Even the idea that a network operator might be doing business with a company that is perceived to be a security threat is enough to put doubt in the minds of decision-makers.

And that is where we are in the world. 

On the other hand - Huawei, for all its faults (and EVERY company has its faults), has the products and support that many network operators want and need to be able to deliver against their strategies and their customers' needs. Yes, the equivalent can be sourced elsewhere, but those alternatives may not be as good, the professiobal services and support may not be as good, the 'partnership' may not be as good, and the economics certainly may not be as good.

So it's a very tough call, espceially if a network operator has worked with Huawei for years and not encountered any unusual or deal-breaking problems.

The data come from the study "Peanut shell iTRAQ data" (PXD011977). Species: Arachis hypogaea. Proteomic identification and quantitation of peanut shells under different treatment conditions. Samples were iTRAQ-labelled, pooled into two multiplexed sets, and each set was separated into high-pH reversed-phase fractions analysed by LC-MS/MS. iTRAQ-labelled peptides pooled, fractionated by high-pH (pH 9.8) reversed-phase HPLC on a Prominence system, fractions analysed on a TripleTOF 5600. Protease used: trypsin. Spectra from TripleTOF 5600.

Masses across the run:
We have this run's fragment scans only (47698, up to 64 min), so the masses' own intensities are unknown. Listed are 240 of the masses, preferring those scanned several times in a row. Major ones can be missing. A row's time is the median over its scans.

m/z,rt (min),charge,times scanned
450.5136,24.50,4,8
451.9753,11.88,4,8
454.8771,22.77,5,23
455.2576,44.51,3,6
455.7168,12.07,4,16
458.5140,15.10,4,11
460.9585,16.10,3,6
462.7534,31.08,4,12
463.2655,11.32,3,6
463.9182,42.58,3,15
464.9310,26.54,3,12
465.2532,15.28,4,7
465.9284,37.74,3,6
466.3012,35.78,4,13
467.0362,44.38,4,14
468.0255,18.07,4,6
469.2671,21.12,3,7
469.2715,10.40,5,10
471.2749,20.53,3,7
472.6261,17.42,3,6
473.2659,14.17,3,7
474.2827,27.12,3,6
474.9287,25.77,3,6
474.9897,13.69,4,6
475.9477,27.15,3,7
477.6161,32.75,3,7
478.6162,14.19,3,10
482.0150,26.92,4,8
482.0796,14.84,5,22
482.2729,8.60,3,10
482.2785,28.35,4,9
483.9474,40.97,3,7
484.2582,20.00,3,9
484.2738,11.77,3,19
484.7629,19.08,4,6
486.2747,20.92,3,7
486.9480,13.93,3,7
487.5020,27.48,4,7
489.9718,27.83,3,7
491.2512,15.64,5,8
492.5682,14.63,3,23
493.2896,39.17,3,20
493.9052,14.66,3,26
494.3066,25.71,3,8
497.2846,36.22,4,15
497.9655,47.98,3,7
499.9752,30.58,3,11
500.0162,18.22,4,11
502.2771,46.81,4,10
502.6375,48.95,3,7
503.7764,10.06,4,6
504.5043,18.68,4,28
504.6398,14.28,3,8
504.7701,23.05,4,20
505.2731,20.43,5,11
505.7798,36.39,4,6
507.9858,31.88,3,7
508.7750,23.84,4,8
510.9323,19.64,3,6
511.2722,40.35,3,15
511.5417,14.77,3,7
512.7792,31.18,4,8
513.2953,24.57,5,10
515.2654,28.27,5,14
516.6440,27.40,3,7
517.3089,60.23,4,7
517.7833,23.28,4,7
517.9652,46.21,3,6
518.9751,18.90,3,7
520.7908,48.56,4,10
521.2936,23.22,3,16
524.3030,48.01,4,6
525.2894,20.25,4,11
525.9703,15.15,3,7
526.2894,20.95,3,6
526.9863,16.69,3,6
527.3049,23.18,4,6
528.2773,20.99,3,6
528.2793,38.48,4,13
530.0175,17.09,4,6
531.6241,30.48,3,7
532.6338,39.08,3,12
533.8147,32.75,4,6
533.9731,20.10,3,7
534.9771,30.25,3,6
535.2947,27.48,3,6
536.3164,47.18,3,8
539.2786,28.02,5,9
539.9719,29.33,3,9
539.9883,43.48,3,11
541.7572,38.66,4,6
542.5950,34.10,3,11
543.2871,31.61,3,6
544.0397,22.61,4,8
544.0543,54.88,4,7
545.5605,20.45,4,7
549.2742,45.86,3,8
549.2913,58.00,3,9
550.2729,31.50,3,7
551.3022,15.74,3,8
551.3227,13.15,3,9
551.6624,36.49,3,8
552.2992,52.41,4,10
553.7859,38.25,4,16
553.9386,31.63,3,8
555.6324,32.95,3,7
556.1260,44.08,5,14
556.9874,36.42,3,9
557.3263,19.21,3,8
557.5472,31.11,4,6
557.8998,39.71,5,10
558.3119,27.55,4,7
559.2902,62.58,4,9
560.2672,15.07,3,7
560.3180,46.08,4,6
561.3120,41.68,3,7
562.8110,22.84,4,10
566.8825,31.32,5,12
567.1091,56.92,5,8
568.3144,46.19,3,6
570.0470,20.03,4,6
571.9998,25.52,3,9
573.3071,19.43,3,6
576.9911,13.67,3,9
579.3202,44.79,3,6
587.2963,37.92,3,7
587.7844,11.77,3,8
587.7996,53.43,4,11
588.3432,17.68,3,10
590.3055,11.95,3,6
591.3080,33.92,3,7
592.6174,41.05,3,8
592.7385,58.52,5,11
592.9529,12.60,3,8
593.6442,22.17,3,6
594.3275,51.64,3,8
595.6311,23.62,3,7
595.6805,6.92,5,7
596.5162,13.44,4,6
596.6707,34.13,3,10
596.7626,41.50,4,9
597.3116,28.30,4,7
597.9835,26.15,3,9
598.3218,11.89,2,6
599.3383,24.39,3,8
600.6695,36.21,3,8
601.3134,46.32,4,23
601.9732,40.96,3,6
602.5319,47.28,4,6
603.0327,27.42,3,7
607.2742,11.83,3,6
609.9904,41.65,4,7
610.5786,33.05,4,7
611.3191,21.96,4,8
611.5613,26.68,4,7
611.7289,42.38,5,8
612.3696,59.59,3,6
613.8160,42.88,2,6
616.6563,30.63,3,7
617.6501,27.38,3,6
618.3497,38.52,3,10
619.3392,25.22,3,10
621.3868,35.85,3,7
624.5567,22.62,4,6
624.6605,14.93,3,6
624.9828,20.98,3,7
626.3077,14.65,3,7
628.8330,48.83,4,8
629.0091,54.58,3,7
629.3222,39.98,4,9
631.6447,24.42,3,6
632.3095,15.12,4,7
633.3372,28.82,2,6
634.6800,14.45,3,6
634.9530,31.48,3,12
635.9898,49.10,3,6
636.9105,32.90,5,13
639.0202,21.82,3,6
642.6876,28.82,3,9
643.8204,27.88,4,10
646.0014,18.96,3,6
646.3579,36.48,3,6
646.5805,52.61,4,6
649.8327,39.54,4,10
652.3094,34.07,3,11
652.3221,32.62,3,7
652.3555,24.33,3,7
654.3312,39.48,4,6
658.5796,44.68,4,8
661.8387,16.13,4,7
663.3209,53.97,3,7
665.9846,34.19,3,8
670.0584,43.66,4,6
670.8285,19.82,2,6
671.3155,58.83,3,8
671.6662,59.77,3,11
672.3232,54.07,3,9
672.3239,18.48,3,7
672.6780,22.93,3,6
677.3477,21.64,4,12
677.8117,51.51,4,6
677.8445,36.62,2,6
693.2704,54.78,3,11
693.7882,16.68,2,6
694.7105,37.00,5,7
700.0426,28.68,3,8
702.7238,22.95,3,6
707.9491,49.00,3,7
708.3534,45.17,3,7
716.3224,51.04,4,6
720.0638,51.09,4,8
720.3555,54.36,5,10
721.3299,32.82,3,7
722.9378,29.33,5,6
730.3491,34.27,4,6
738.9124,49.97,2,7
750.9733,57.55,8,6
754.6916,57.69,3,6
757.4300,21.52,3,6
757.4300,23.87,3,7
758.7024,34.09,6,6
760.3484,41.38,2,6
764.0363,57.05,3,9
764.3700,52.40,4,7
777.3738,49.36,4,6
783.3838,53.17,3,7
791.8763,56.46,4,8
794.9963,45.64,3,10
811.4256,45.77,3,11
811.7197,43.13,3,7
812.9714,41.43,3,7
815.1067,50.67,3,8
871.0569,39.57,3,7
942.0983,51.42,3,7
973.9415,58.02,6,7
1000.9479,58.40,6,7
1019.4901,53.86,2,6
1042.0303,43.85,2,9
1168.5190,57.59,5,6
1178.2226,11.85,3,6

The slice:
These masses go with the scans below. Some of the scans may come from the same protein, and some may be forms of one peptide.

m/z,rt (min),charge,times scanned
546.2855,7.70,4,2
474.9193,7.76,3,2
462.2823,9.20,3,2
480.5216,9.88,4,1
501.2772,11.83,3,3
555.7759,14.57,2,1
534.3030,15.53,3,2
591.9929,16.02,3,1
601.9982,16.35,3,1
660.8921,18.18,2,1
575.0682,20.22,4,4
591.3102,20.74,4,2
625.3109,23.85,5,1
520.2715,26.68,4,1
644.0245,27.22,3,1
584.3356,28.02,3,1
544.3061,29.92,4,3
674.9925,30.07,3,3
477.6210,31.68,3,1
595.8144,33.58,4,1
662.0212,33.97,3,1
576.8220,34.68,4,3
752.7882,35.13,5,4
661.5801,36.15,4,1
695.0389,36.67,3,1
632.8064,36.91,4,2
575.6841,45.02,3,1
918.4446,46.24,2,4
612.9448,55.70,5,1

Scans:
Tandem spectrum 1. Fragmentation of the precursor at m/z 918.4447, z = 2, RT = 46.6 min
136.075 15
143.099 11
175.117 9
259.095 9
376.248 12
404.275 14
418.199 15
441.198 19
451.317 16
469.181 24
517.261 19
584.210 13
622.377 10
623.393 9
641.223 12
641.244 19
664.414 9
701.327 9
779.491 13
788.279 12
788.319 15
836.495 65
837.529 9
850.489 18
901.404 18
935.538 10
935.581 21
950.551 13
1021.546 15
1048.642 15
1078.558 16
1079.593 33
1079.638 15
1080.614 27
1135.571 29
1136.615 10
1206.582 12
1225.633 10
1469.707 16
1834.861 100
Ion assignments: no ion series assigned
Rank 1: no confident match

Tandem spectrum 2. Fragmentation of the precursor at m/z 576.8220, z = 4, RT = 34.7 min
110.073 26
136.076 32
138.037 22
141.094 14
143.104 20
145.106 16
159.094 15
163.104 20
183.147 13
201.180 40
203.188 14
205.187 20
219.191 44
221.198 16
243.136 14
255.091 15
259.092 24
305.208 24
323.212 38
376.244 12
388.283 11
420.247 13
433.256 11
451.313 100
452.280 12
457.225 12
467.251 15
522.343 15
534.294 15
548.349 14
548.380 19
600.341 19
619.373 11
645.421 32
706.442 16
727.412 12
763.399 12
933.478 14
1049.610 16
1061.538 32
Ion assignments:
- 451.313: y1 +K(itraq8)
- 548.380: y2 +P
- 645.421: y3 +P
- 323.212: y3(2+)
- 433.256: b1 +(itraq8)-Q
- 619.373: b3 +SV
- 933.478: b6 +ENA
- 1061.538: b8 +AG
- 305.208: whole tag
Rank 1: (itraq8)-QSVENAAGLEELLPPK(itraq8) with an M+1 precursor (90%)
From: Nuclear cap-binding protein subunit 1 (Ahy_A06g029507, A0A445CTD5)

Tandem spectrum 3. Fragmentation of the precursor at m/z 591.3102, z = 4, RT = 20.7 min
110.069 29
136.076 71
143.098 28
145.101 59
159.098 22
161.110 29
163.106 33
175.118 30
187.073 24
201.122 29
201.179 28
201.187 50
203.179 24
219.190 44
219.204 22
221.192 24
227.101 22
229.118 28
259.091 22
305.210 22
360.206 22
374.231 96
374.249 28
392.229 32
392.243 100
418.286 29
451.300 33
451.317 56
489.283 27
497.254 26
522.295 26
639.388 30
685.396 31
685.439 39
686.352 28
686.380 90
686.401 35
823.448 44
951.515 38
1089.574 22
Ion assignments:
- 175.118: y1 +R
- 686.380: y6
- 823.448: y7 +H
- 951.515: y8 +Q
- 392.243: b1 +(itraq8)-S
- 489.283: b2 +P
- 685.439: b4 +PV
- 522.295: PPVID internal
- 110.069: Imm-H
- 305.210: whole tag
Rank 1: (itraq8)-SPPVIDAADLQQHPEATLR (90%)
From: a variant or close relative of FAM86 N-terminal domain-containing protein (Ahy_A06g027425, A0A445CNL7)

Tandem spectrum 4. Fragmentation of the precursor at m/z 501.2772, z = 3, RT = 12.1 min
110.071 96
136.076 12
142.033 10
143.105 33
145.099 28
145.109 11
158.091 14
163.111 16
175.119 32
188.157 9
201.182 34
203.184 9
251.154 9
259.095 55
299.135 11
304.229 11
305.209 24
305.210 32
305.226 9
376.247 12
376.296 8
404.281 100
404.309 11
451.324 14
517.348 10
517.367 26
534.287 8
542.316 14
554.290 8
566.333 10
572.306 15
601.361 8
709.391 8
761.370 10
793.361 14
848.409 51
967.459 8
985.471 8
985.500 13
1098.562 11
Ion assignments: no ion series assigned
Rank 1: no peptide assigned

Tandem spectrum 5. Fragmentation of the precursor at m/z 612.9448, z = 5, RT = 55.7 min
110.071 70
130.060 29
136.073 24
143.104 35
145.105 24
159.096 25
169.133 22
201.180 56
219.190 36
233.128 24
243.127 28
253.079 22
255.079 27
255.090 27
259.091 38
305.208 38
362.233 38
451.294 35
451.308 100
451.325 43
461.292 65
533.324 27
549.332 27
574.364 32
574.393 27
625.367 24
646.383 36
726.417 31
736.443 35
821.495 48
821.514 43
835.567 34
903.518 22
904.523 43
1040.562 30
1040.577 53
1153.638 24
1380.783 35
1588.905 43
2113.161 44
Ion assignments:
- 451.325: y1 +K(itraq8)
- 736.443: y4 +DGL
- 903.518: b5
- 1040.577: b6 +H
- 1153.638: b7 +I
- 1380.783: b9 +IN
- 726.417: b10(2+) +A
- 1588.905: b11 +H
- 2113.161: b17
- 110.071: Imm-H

Vodafone's approach of moving away from Huawei's core network tech might just work -- but explaining to influential people who do not have an understanding of communications networking that such a move  should resolve any security concerns, and CONVINCING THEM to make a decision that is counter to the over-riding perception that Chinese tech cmpanies are not to be trusted on anything, is not going to be easy.

It's great that Read has shared his thoughts. Let's hope he will do so again in 6 or 12 months and provide some insight into whether this approach has paid off, both in terms of Vodafone's needs and in terms of customer/partner/political engagement.     
mklevin 1/28/2019 | 12:10:47 PM
thanks Thank you -- great coverage.